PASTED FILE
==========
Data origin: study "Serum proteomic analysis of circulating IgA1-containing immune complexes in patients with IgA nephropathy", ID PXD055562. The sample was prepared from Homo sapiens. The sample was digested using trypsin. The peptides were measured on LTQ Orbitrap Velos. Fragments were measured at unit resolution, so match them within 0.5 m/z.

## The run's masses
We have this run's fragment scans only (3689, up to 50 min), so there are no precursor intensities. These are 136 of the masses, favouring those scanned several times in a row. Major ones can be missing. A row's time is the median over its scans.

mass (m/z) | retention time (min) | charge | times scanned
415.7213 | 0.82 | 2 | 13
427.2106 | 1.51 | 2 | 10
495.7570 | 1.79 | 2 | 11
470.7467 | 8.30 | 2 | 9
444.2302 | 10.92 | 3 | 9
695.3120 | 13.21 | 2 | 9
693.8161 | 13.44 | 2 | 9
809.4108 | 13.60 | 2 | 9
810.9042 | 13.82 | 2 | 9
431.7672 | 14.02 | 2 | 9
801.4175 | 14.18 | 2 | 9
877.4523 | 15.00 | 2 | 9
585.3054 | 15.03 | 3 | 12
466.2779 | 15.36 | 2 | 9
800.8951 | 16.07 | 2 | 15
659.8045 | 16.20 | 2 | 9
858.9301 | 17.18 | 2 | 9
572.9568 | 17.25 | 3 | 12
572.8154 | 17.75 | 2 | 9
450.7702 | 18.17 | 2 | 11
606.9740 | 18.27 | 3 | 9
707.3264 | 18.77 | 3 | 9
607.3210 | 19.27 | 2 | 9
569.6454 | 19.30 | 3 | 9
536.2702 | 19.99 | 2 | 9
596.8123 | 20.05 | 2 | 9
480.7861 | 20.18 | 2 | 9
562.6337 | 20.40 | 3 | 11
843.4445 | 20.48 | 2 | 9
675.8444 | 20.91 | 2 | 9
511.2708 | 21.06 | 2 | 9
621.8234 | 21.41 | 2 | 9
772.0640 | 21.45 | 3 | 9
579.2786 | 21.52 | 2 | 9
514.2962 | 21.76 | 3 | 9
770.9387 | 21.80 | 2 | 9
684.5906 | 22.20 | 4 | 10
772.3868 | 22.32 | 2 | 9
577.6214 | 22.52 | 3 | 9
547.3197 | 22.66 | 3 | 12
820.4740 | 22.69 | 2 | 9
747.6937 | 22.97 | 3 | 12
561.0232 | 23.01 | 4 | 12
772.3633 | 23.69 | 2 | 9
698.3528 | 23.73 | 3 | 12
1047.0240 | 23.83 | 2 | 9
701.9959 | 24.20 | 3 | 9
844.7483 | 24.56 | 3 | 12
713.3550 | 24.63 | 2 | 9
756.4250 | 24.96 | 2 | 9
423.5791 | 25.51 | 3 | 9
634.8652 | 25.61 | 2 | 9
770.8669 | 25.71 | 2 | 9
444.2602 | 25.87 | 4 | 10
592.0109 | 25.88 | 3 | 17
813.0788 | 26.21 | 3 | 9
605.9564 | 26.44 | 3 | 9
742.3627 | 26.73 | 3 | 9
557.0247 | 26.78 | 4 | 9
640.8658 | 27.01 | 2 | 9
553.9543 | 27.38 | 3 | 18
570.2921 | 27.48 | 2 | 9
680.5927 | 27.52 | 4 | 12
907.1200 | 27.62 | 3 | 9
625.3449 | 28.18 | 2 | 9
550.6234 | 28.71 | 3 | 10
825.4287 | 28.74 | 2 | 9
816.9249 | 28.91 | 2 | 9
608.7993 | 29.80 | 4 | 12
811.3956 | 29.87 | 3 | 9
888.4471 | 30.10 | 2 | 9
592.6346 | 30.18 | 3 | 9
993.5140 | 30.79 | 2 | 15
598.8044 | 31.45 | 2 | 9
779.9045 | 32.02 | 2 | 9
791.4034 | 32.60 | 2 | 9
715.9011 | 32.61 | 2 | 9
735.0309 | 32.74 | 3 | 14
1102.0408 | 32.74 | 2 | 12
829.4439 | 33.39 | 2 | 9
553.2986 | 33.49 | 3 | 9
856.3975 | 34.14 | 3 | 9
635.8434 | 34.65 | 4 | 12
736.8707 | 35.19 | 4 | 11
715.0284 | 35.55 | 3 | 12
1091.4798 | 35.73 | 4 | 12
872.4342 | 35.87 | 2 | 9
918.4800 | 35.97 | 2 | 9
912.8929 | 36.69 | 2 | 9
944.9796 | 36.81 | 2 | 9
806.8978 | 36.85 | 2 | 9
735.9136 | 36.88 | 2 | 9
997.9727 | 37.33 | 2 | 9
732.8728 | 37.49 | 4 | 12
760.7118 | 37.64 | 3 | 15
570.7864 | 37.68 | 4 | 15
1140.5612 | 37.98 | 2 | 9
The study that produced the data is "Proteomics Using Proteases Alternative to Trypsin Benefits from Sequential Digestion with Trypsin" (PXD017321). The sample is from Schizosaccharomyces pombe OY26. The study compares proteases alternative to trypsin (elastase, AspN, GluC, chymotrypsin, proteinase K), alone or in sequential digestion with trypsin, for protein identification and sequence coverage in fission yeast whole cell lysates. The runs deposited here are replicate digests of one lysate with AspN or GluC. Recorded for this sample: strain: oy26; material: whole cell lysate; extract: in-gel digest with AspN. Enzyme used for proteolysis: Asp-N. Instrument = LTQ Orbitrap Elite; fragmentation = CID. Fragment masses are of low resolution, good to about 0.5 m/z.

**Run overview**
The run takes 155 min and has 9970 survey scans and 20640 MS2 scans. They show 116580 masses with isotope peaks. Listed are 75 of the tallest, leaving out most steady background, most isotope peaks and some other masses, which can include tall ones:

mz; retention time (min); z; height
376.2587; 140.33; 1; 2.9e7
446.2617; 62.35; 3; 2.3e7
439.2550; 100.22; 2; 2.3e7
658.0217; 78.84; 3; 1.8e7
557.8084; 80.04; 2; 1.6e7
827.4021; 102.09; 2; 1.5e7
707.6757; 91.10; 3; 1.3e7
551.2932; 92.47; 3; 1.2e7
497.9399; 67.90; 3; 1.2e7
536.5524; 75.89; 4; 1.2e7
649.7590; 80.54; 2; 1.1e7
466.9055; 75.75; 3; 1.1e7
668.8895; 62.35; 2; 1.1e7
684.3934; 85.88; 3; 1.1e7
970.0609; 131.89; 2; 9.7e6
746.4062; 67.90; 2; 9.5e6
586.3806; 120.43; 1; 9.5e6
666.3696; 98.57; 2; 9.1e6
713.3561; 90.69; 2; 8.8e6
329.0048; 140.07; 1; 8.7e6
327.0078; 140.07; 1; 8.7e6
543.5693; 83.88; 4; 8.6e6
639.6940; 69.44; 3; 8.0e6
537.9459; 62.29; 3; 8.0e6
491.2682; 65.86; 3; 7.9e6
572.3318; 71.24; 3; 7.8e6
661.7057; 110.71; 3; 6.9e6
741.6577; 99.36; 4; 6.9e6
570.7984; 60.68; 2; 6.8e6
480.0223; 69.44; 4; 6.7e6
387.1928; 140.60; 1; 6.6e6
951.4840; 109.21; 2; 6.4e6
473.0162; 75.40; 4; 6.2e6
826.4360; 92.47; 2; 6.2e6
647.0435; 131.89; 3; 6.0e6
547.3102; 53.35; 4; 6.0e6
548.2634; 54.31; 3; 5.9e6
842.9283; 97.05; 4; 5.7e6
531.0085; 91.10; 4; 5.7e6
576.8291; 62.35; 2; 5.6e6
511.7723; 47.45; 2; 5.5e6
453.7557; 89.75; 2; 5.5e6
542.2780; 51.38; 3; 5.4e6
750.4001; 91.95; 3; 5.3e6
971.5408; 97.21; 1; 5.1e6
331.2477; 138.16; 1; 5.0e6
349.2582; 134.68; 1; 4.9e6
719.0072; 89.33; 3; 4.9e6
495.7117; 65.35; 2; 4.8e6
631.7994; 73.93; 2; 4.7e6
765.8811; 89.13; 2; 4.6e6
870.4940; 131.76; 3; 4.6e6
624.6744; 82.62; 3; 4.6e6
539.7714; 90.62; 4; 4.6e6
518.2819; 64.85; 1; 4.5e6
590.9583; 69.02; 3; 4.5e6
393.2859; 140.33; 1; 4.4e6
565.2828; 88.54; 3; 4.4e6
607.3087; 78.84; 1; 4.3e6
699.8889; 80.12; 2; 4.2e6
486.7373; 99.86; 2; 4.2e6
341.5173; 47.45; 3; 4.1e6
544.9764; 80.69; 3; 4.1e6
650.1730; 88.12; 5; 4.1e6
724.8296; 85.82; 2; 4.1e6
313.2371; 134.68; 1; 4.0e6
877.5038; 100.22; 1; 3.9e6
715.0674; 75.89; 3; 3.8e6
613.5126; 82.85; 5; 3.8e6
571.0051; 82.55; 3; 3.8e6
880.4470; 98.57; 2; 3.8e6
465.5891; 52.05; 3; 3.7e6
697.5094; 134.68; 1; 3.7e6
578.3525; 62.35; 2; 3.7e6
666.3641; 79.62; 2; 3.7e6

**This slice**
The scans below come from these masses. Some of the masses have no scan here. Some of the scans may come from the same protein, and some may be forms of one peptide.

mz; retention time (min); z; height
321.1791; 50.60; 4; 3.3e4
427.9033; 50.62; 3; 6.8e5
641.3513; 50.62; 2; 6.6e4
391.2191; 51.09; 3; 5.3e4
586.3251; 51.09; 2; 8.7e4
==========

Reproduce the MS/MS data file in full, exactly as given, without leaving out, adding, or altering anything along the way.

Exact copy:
Data origin: study "Serum proteomic analysis of circulating IgA1-containing immune complexes in patients with IgA nephropathy", ID PXD055562. The sample was prepared from Homo sapiens. The sample was digested using trypsin. The peptides were measured on LTQ Orbitrap Velos. Fragments were measured at unit resolution, so match them within 0.5 m/z.

## The run's masses
We have this run's fragment scans only (3689, up to 50 min), so there are no precursor intensities. These are 136 of the masses, favouring those scanned several times in a row. Major ones can be missing. A row's time is the median over its scans.

mass (m/z) | retention time (min) | charge | times scanned
415.7213 | 0.82 | 2 | 13
427.2106 | 1.51 | 2 | 10
495.7570 | 1.79 | 2 | 11
470.7467 | 8.30 | 2 | 9
444.2302 | 10.92 | 3 | 9
695.3120 | 13.21 | 2 | 9
693.8161 | 13.44 | 2 | 9
809.4108 | 13.60 | 2 | 9
810.9042 | 13.82 | 2 | 9
431.7672 | 14.02 | 2 | 9
801.4175 | 14.18 | 2 | 9
877.4523 | 15.00 | 2 | 9
585.3054 | 15.03 | 3 | 12
466.2779 | 15.36 | 2 | 9
800.8951 | 16.07 | 2 | 15
659.8045 | 16.20 | 2 | 9
858.9301 | 17.18 | 2 | 9
572.9568 | 17.25 | 3 | 12
572.8154 | 17.75 | 2 | 9
450.7702 | 18.17 | 2 | 11
606.9740 | 18.27 | 3 | 9
707.3264 | 18.77 | 3 | 9
607.3210 | 19.27 | 2 | 9
569.6454 | 19.30 | 3 | 9
536.2702 | 19.99 | 2 | 9
596.8123 | 20.05 | 2 | 9
480.7861 | 20.18 | 2 | 9
562.6337 | 20.40 | 3 | 11
843.4445 | 20.48 | 2 | 9
675.8444 | 20.91 | 2 | 9
511.2708 | 21.06 | 2 | 9
621.8234 | 21.41 | 2 | 9
772.0640 | 21.45 | 3 | 9
579.2786 | 21.52 | 2 | 9
514.2962 | 21.76 | 3 | 9
770.9387 | 21.80 | 2 | 9
684.5906 | 22.20 | 4 | 10
772.3868 | 22.32 | 2 | 9
577.6214 | 22.52 | 3 | 9
547.3197 | 22.66 | 3 | 12
820.4740 | 22.69 | 2 | 9
747.6937 | 22.97 | 3 | 12
561.0232 | 23.01 | 4 | 12
772.3633 | 23.69 | 2 | 9
698.3528 | 23.73 | 3 | 12
1047.0240 | 23.83 | 2 | 9
701.9959 | 24.20 | 3 | 9
844.7483 | 24.56 | 3 | 12
713.3550 | 24.63 | 2 | 9
756.4250 | 24.96 | 2 | 9
423.5791 | 25.51 | 3 | 9
634.8652 | 25.61 | 2 | 9
770.8669 | 25.71 | 2 | 9
444.2602 | 25.87 | 4 | 10
592.0109 | 25.88 | 3 | 17
813.0788 | 26.21 | 3 | 9
605.9564 | 26.44 | 3 | 9
742.3627 | 26.73 | 3 | 9
557.0247 | 26.78 | 4 | 9
640.8658 | 27.01 | 2 | 9
553.9543 | 27.38 | 3 | 18
570.2921 | 27.48 | 2 | 9
680.5927 | 27.52 | 4 | 12
907.1200 | 27.62 | 3 | 9
625.3449 | 28.18 | 2 | 9
550.6234 | 28.71 | 3 | 10
825.4287 | 28.74 | 2 | 9
816.9249 | 28.91 | 2 | 9
608.7993 | 29.80 | 4 | 12
811.3956 | 29.87 | 3 | 9
888.4471 | 30.10 | 2 | 9
592.6346 | 30.18 | 3 | 9
993.5140 | 30.79 | 2 | 15
598.8044 | 31.45 | 2 | 9
779.9045 | 32.02 | 2 | 9
791.4034 | 32.60 | 2 | 9
715.9011 | 32.61 | 2 | 9
735.0309 | 32.74 | 3 | 14
1102.0408 | 32.74 | 2 | 12
829.4439 | 33.39 | 2 | 9
553.2986 | 33.49 | 3 | 9
856.3975 | 34.14 | 3 | 9
635.8434 | 34.65 | 4 | 12
736.8707 | 35.19 | 4 | 11
715.0284 | 35.55 | 3 | 12
1091.4798 | 35.73 | 4 | 12
872.4342 | 35.87 | 2 | 9
918.4800 | 35.97 | 2 | 9
912.8929 | 36.69 | 2 | 9
944.9796 | 36.81 | 2 | 9
806.8978 | 36.85 | 2 | 9
735.9136 | 36.88 | 2 | 9
997.9727 | 37.33 | 2 | 9
732.8728 | 37.49 | 4 | 12
760.7118 | 37.64 | 3 | 15
570.7864 | 37.68 | 4 | 15
1140.5612 | 37.98 | 2 | 9
The study that produced the data is "Proteomics Using Proteases Alternative to Trypsin Benefits from Sequential Digestion with Trypsin" (PXD017321). The sample is from Schizosaccharomyces pombe OY26. The study compares proteases alternative to trypsin (elastase, AspN, GluC, chymotrypsin, proteinase K), alone or in sequential digestion with trypsin, for protein identification and sequence coverage in fission yeast whole cell lysates. The runs deposited here are replicate digests of one lysate with AspN or GluC. Recorded for this sample: strain: oy26; material: whole cell lysate; extract: in-gel digest with AspN. Enzyme used for proteolysis: Asp-N. Instrument = LTQ Orbitrap Elite; fragmentation = CID. Fragment masses are of low resolution, good to about 0.5 m/z.

**Run overview**
The run takes 155 min and has 9970 survey scans and 20640 MS2 scans. They show 116580 masses with isotope peaks. Listed are 75 of the tallest, leaving out most steady background, most isotope peaks and some other masses, which can include tall ones:

mz; retention time (min); z; height
376.2587; 140.33; 1; 2.9e7
446.2617; 62.35; 3; 2.3e7
439.2550; 100.22; 2; 2.3e7
658.0217; 78.84; 3; 1.8e7
557.8084; 80.04; 2; 1.6e7
827.4021; 102.09; 2; 1.5e7
707.6757; 91.10; 3; 1.3e7
551.2932; 92.47; 3; 1.2e7
497.9399; 67.90; 3; 1.2e7
536.5524; 75.89; 4; 1.2e7
649.7590; 80.54; 2; 1.1e7
466.9055; 75.75; 3; 1.1e7
668.8895; 62.35; 2; 1.1e7
684.3934; 85.88; 3; 1.1e7
970.0609; 131.89; 2; 9.7e6
746.4062; 67.90; 2; 9.5e6
586.3806; 120.43; 1; 9.5e6
666.3696; 98.57; 2; 9.1e6
713.3561; 90.69; 2; 8.8e6
329.0048; 140.07; 1; 8.7e6
327.0078; 140.07; 1; 8.7e6
543.5693; 83.88; 4; 8.6e6
639.6940; 69.44; 3; 8.0e6
537.9459; 62.29; 3; 8.0e6
491.2682; 65.86; 3; 7.9e6
572.3318; 71.24; 3; 7.8e6
661.7057; 110.71; 3; 6.9e6
741.6577; 99.36; 4; 6.9e6
570.7984; 60.68; 2; 6.8e6
480.0223; 69.44; 4; 6.7e6
387.1928; 140.60; 1; 6.6e6
951.4840; 109.21; 2; 6.4e6
473.0162; 75.40; 4; 6.2e6
826.4360; 92.47; 2; 6.2e6
647.0435; 131.89; 3; 6.0e6
547.3102; 53.35; 4; 6.0e6
548.2634; 54.31; 3; 5.9e6
842.9283; 97.05; 4; 5.7e6
531.0085; 91.10; 4; 5.7e6
576.8291; 62.35; 2; 5.6e6
511.7723; 47.45; 2; 5.5e6
453.7557; 89.75; 2; 5.5e6
542.2780; 51.38; 3; 5.4e6
750.4001; 91.95; 3; 5.3e6
971.5408; 97.21; 1; 5.1e6
331.2477; 138.16; 1; 5.0e6
349.2582; 134.68; 1; 4.9e6
719.0072; 89.33; 3; 4.9e6
495.7117; 65.35; 2; 4.8e6
631.7994; 73.93; 2; 4.7e6
765.8811; 89.13; 2; 4.6e6
870.4940; 131.76; 3; 4.6e6
624.6744; 82.62; 3; 4.6e6
539.7714; 90.62; 4; 4.6e6
518.2819; 64.85; 1; 4.5e6
590.9583; 69.02; 3; 4.5e6
393.2859; 140.33; 1; 4.4e6
565.2828; 88.54; 3; 4.4e6
607.3087; 78.84; 1; 4.3e6
699.8889; 80.12; 2; 4.2e6
486.7373; 99.86; 2; 4.2e6
341.5173; 47.45; 3; 4.1e6
544.9764; 80.69; 3; 4.1e6
650.1730; 88.12; 5; 4.1e6
724.8296; 85.82; 2; 4.1e6
313.2371; 134.68; 1; 4.0e6
877.5038; 100.22; 1; 3.9e6
715.0674; 75.89; 3; 3.8e6
613.5126; 82.85; 5; 3.8e6
571.0051; 82.55; 3; 3.8e6
880.4470; 98.57; 2; 3.8e6
465.5891; 52.05; 3; 3.7e6
697.5094; 134.68; 1; 3.7e6
578.3525; 62.35; 2; 3.7e6
666.3641; 79.62; 2; 3.7e6

**This slice**
The scans below come from these masses. Some of the masses have no scan here. Some of the scans may come from the same protein, and some may be forms of one peptide.

mz; retention time (min); z; height
321.1791; 50.60; 4; 3.3e4
427.9033; 50.62; 3; 6.8e5
641.3513; 50.62; 2; 6.6e4
391.2191; 51.09; 3; 5.3e4
586.3251; 51.09; 2; 8.7e4